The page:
Tough Talks Book Series

One of the Toughest–Conversations about End of Life

Discussions about death are always difficult.  A good friend of mine is having crucial conversations with hospital personnel about her elderly mother, who has had numerous strokes in the last several months. It was mentioned that her mother might need a feeding tube. My friend was unaware of the ramifications this action would have on “Do not resuscitate” (DNR) orders that her mother had previously signed. Since her mother lived out of state, but was admitted to a local hospital here, the hospital did not have the DNR order.

Laws may vary in each state. And this is NOT a website offering legal advise. You must see an attorney for that information. This website is about the human side of difficult conversations.

I am aware from my own experiences with my mother’s passing, that these conversations about feeding tubes were vital. They were so packed with emotion that it was difficult to grasp what was happening and the decisions that needed to be made with a clear mind.  I needed to be the advocate to make sure her final wishes were honored, her DNR. Fortunately, I had many family members who offered total support during this time.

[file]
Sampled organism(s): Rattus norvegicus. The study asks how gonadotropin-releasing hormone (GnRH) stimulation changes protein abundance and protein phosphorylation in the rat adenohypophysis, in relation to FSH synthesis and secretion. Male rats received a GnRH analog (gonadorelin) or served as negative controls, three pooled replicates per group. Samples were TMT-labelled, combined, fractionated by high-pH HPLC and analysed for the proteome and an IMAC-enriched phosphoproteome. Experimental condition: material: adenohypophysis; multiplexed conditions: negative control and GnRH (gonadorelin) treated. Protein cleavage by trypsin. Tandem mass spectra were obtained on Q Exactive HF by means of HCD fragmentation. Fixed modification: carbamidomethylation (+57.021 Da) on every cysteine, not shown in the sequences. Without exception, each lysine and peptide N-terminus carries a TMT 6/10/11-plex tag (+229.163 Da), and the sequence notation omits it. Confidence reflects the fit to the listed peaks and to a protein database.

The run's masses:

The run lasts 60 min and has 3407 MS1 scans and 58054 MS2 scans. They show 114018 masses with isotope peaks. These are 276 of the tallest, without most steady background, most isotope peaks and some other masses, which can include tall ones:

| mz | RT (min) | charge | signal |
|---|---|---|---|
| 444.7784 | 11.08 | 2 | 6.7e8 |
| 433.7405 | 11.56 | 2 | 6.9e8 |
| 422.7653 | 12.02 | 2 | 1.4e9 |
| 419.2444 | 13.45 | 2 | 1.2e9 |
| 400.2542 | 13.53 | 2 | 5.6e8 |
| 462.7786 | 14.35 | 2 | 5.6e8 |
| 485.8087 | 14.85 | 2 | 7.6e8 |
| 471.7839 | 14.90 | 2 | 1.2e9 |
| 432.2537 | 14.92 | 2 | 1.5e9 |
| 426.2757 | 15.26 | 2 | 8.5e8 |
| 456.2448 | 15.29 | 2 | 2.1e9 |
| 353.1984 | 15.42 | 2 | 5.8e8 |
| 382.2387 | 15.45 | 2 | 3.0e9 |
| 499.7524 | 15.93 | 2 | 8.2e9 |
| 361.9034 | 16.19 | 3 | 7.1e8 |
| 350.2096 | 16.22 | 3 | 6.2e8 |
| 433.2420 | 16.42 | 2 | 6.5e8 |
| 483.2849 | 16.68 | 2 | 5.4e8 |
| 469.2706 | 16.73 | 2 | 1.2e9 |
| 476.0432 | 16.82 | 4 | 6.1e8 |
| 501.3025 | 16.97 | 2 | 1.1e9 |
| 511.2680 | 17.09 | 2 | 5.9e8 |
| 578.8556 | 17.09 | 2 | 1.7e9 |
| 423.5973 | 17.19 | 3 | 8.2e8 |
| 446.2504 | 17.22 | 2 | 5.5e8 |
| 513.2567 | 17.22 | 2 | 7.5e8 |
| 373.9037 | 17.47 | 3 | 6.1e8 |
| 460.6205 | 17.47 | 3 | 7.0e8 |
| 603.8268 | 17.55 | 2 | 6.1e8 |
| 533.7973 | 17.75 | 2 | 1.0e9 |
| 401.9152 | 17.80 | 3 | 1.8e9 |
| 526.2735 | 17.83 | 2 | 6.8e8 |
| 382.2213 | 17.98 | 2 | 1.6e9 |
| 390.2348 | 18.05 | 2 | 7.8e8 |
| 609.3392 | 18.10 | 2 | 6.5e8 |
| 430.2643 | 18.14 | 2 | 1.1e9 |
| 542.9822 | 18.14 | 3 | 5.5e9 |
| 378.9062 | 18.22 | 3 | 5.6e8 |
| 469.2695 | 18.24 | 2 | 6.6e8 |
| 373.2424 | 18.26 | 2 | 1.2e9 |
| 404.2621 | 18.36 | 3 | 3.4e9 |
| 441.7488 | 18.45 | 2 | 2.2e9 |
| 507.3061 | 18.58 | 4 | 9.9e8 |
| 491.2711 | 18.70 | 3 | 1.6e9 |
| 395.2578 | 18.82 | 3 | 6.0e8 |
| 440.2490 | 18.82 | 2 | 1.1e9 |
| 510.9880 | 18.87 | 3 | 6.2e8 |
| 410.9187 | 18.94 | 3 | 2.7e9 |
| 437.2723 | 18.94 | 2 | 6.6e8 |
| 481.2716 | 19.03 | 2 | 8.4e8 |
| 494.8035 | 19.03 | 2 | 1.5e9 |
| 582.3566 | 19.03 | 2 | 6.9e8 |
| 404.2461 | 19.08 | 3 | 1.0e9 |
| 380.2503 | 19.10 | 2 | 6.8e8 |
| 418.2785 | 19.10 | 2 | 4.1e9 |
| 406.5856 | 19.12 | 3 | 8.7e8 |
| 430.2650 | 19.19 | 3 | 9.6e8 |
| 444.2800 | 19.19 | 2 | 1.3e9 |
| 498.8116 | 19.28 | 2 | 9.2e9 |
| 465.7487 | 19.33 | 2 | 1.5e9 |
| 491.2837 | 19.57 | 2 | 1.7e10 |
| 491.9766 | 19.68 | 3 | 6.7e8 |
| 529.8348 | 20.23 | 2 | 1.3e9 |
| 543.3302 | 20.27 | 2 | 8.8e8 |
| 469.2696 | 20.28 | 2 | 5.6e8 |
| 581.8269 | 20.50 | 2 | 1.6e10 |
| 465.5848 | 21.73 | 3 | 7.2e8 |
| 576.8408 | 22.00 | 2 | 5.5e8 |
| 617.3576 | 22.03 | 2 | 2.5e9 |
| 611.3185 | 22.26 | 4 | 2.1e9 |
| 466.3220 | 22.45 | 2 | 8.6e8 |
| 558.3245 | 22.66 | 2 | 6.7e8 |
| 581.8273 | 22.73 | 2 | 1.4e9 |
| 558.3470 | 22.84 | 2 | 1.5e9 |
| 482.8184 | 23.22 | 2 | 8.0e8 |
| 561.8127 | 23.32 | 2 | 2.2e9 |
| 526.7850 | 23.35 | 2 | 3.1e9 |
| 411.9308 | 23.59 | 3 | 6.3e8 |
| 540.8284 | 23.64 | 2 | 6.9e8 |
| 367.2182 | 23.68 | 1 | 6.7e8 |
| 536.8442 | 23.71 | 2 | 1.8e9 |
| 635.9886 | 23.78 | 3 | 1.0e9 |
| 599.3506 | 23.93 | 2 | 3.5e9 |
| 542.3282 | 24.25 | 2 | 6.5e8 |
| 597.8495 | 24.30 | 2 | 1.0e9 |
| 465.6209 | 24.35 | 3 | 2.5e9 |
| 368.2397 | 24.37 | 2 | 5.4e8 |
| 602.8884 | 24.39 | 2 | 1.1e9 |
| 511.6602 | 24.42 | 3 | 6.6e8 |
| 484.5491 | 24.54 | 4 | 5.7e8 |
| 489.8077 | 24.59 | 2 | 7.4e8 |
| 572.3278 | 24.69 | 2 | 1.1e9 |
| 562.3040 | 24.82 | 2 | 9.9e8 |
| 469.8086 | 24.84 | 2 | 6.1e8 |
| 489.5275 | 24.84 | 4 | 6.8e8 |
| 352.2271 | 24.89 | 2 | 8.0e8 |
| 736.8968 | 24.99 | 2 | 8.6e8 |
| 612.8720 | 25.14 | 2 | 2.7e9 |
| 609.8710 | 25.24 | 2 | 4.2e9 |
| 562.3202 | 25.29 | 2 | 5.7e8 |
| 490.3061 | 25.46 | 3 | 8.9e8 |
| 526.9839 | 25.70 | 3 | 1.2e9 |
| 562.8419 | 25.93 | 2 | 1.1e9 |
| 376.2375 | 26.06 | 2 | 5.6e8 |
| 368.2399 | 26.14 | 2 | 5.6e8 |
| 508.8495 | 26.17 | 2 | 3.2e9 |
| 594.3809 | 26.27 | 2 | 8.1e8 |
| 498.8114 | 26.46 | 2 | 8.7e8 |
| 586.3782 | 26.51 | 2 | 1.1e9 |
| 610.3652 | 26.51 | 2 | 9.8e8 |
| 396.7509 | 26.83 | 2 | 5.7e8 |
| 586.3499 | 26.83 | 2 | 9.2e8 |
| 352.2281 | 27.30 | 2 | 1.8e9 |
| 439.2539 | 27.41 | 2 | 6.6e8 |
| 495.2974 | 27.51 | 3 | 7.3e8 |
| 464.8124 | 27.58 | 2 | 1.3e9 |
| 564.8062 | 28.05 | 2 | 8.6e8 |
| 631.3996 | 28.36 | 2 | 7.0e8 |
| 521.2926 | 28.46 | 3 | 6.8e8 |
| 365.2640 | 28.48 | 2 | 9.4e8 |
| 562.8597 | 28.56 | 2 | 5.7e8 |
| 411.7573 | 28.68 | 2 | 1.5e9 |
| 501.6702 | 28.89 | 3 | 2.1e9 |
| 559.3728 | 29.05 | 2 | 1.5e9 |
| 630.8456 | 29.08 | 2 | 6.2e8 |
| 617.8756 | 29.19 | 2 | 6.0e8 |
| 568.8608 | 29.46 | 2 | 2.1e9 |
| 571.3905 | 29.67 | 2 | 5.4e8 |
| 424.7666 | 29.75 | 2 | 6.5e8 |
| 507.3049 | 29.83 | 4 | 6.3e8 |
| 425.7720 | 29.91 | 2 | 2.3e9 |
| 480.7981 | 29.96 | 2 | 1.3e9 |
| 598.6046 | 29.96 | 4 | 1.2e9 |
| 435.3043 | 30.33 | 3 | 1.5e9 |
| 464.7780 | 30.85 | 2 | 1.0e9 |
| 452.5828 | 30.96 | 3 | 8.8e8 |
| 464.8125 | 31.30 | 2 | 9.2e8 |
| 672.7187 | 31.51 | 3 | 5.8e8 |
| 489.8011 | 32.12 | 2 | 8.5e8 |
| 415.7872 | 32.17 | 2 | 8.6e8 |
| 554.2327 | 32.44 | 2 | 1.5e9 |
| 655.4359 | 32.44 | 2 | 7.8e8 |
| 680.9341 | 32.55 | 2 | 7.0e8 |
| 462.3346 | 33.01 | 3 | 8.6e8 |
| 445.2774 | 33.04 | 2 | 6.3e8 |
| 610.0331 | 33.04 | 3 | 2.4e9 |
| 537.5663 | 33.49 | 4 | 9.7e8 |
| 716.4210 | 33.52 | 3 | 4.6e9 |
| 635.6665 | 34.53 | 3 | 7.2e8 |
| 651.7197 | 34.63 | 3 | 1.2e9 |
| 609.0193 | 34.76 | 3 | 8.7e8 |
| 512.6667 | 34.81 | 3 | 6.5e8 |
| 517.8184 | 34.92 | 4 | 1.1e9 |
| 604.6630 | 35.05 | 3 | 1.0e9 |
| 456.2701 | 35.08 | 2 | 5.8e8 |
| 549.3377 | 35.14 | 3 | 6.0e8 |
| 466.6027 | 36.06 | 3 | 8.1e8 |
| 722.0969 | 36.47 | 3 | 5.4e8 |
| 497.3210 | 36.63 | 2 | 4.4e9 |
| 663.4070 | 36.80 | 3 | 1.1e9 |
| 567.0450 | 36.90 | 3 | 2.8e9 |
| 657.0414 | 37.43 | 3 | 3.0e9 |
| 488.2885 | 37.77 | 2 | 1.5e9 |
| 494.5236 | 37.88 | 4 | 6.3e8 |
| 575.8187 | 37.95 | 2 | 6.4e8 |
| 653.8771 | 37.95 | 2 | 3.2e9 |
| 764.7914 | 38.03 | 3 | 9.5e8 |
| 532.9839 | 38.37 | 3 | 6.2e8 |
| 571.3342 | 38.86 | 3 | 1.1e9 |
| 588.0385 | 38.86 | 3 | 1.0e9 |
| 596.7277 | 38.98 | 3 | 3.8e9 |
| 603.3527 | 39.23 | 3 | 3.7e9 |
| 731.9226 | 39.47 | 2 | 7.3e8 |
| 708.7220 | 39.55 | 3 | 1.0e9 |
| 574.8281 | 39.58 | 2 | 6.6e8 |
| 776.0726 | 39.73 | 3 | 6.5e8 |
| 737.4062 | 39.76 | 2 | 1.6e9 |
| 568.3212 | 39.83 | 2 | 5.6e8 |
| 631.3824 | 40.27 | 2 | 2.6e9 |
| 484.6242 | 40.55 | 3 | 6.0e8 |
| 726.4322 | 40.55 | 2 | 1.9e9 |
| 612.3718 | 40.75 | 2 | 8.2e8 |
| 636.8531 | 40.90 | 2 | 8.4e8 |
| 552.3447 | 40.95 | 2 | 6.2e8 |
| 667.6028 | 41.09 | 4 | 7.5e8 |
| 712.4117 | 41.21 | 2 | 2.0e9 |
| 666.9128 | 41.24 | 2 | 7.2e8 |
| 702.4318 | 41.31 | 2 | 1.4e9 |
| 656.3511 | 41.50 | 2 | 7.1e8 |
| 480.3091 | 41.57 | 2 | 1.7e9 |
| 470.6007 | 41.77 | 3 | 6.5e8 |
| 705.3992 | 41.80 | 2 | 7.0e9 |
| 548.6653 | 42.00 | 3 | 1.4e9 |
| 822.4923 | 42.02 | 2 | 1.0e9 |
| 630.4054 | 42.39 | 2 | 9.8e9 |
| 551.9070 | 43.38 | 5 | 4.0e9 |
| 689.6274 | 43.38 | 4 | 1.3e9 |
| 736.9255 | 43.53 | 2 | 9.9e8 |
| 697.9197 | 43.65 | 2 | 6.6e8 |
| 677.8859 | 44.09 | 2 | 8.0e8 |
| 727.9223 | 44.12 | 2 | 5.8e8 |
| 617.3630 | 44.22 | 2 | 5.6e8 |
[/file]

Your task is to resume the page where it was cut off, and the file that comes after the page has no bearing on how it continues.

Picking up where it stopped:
We all had many tough talks about end of life issues over the years with Mom.  Of course, many tears were shed. But the fact that we had those tough talks with her made the decision I had to make a bit easier.

The emotions felt (the E in the Tough Talks® CHECK® system) impact how we react in tough times. They make it difficult to remember exactly what is said and what steps must be taken.

I recommend that, during these difficult conversations with hospitals and doctors,
you have a friend with you who can be your note keeper. When your emotions are so raw and your heart so broken, it is almost impossible to function the way you must. It’s helpful to have someone who can think straight, take notes, and remind you of what needs to be done.

Thanks, Mom, for making my hospital tough talk a bit easier. You always were my angel.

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